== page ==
As you move on with your life, learn how to make yourself happy. Begin by appreciating the thing that bring you even a small degree of happiness each day. What made you happy in the past? Reconnect with those things.
6. Look for the positives.
One famous therapy assignment is called, “The Five Best Things About….” So, clients learn to focus on the five best things about having cancer, the five best things about having a son who is a drug addict, the five best things about having a daughter who is a lesbian, etc. It sounds crazy, doesn’t it? People often give me an astonished look when I give them this writing assignment. Yet, it really does work. There are glimpses of sunshine in every storm. Learn to look for those glimpses.
Oh, and talk with a therapist if you get stuck. We're here to help, you know!
My good friend and colleague, Carolyn, died today. I’ve thought about all the things that I’ve learned from her over the years. I’m so grateful for the things that she taught me. Here are my top three things that I admire about Carolyn:
1. Our Wound is Our Gift.
Carolyn really understood that our "wound" is our gift. The greater our struggles and challenges, the more we have to give to others when we learn the lessons that those challenges provided. We become inspirations and models as well as teachers and guides. We are not here just for ourselves, but for something much greater.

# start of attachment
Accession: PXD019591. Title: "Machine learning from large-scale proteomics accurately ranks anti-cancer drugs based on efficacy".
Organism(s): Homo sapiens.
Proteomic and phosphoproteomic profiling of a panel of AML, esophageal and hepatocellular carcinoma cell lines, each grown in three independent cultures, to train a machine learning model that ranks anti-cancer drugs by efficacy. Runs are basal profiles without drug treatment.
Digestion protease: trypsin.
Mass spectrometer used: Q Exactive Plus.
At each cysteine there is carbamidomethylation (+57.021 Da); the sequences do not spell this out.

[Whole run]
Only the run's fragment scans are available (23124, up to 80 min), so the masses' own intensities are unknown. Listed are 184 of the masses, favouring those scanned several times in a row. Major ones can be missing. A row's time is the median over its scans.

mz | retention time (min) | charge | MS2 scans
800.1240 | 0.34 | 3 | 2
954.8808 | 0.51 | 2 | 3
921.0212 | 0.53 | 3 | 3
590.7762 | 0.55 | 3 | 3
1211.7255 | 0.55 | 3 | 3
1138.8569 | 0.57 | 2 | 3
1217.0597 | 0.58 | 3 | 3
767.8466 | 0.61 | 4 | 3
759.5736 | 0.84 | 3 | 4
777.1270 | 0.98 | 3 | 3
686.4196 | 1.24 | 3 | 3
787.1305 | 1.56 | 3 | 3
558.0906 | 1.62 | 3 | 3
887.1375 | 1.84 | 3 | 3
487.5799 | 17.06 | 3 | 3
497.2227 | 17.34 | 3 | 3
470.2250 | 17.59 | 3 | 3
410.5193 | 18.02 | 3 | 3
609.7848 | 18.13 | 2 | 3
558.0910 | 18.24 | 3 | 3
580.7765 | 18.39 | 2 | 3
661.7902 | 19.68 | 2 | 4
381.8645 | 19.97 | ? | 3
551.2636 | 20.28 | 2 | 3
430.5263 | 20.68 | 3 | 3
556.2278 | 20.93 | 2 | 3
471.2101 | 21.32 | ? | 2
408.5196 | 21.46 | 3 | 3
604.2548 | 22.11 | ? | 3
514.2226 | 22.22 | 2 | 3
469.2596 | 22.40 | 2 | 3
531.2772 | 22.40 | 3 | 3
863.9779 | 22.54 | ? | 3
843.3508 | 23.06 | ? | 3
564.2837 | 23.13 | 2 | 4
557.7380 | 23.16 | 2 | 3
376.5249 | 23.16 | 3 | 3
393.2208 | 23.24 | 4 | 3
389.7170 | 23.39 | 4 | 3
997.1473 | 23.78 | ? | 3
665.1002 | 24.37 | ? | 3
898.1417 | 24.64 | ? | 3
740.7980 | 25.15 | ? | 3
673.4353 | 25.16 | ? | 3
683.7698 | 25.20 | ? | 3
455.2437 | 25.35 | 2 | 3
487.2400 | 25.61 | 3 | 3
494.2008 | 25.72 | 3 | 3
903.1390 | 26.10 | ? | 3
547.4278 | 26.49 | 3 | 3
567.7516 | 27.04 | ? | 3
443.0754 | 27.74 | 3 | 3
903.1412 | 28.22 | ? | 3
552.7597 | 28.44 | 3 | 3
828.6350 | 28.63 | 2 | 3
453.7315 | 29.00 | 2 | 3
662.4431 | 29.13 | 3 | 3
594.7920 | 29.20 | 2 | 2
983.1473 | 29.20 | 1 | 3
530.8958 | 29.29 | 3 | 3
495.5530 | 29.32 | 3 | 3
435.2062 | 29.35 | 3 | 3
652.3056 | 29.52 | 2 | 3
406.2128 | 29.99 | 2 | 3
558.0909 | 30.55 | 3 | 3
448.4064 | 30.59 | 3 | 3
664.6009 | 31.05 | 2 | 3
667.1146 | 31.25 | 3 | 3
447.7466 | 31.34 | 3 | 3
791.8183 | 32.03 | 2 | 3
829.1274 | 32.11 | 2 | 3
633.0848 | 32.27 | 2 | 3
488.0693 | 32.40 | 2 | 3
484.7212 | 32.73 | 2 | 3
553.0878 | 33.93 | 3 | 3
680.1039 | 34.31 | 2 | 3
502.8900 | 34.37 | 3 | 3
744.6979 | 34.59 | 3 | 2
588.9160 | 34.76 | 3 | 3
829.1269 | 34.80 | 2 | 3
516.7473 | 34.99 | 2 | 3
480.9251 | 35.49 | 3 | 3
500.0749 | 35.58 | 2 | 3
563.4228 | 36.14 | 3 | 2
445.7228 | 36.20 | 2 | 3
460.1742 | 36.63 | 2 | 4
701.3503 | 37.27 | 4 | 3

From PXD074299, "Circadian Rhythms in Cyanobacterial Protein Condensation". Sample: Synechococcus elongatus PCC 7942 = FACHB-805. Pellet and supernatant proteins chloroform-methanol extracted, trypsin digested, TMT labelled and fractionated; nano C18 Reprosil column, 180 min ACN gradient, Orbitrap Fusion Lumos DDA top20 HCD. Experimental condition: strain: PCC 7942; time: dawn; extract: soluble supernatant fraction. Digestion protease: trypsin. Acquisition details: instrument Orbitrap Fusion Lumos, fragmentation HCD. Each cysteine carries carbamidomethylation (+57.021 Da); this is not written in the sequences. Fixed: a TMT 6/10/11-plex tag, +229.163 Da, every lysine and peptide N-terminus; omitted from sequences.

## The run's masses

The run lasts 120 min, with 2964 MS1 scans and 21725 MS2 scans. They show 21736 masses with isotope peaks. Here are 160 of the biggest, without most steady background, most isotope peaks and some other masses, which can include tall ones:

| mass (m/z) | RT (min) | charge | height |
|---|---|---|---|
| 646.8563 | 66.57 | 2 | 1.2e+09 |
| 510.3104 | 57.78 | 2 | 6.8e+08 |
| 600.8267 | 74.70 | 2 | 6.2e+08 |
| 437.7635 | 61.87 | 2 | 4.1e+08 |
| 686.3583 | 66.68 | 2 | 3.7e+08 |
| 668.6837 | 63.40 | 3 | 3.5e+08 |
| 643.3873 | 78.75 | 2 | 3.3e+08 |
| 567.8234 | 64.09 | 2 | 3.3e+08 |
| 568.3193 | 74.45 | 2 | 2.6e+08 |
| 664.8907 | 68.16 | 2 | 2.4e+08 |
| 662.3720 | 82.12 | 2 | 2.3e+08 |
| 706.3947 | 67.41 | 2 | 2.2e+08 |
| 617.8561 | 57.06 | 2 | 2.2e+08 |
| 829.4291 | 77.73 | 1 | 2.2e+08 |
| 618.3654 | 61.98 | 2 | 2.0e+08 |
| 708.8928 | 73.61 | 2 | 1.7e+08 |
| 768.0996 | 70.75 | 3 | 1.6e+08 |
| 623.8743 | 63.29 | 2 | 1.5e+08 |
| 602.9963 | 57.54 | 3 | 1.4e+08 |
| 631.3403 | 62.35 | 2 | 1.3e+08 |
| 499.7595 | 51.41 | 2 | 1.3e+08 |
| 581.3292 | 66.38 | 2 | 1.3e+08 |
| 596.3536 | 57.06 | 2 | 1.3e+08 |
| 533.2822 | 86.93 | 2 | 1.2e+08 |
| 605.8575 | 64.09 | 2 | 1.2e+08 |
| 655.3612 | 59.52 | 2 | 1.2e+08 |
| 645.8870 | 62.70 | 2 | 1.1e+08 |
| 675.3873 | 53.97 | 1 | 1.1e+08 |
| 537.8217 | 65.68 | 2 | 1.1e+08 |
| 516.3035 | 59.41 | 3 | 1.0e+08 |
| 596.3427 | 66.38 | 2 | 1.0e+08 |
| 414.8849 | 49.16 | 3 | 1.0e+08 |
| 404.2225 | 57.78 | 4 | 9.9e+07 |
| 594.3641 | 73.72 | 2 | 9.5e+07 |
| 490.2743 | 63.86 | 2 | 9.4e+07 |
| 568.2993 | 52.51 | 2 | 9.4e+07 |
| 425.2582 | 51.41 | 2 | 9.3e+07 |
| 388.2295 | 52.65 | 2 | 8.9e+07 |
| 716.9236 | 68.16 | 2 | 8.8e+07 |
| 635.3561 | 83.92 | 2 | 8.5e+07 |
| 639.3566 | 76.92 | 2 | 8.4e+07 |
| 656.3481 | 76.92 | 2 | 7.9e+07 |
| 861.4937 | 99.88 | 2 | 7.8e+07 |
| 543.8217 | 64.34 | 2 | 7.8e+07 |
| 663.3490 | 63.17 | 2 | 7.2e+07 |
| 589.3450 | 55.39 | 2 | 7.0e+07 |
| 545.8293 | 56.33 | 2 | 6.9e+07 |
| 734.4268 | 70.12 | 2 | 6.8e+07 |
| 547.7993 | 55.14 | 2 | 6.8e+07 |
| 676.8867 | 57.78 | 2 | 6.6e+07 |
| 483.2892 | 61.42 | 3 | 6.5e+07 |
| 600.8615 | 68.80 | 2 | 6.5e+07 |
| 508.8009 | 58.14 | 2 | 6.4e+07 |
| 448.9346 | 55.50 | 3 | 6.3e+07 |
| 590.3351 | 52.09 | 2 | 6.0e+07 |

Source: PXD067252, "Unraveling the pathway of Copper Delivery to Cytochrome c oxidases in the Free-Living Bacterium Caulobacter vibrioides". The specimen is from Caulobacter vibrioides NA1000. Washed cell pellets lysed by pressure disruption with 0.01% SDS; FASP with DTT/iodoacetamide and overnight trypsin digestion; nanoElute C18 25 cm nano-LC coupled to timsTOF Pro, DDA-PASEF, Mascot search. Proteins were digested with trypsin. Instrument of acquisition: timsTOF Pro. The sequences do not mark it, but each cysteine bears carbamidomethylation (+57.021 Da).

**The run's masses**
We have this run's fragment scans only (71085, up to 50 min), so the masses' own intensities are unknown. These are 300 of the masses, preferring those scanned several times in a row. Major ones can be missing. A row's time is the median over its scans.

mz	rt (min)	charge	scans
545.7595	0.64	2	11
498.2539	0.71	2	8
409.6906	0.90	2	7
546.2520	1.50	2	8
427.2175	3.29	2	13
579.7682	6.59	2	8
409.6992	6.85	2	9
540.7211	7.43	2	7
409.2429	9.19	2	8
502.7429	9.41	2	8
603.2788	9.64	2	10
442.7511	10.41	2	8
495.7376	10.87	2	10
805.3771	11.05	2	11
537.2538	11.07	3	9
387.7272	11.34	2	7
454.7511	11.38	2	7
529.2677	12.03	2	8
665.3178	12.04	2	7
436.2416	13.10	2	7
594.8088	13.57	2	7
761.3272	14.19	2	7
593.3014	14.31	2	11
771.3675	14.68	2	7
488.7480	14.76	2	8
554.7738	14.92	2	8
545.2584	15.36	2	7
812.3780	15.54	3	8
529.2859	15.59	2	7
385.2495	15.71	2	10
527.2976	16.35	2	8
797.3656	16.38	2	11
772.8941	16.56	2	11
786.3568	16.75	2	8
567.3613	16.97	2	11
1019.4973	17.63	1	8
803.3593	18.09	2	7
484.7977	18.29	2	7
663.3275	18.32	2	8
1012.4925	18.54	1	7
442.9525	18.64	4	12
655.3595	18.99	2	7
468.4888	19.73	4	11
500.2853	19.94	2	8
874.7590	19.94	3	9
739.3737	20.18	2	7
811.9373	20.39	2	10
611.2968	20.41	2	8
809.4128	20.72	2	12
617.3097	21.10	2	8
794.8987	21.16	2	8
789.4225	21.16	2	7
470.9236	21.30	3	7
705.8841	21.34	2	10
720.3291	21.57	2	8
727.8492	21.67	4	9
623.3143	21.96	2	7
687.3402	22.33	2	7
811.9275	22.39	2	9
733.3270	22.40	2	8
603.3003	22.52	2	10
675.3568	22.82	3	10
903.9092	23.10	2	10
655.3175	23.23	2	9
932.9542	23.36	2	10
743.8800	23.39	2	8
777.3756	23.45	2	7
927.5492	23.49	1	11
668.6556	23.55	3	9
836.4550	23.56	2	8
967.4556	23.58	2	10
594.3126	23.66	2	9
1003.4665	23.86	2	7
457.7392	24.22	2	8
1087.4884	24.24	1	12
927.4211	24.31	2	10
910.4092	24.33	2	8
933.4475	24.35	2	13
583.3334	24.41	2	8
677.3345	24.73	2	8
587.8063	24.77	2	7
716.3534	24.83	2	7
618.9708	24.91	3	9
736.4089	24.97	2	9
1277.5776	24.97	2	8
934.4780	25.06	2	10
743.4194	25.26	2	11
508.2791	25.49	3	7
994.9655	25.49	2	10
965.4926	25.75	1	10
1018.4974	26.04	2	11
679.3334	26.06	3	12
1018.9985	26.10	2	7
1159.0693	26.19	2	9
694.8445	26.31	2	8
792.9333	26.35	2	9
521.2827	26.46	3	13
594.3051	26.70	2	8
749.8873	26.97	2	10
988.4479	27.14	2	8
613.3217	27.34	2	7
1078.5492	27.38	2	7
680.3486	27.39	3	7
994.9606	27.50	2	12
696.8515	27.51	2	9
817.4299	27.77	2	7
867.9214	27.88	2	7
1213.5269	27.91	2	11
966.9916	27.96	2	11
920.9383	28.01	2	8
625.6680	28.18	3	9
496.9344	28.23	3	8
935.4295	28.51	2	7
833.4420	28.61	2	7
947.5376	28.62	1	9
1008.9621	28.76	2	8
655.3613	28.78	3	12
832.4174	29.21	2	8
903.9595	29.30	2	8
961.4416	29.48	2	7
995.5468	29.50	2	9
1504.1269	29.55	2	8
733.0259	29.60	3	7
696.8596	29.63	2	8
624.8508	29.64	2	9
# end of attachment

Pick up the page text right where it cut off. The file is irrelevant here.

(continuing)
She was an alcoholic who relapsed a number of times over a period of thirty years. She had a necklace made of dozens of 30-day chips from Alcoholics Anonymous. (Chips are the little circular pieces of plastic that you receive at an AA meeting when you’ve had thirty days of sobriety.) She became a drug and alcohol counselor because she REALLY understood addictions. And she helped thousands of alcoholics and addicts. She was loved by everyone. And she knew that she was no better than anyone else because of her wound.
2. A Positive Attitude is a Choice.
I really admired Carolyn’s joie de vivre. Even as she was dying, she joked and laughed with us. She knew how to handle the stress. She wasn’t about to suddenly become depressed about dying. I can’t remember a time when Carolyn wasn’t excited about life. I believe she was able to be so happy because she worked on having a positive attitude and was fully present. She didn’t have a negative story running through her mind, like, “This is just awful.” She could always put a positive spin on any event that appeared to be negative.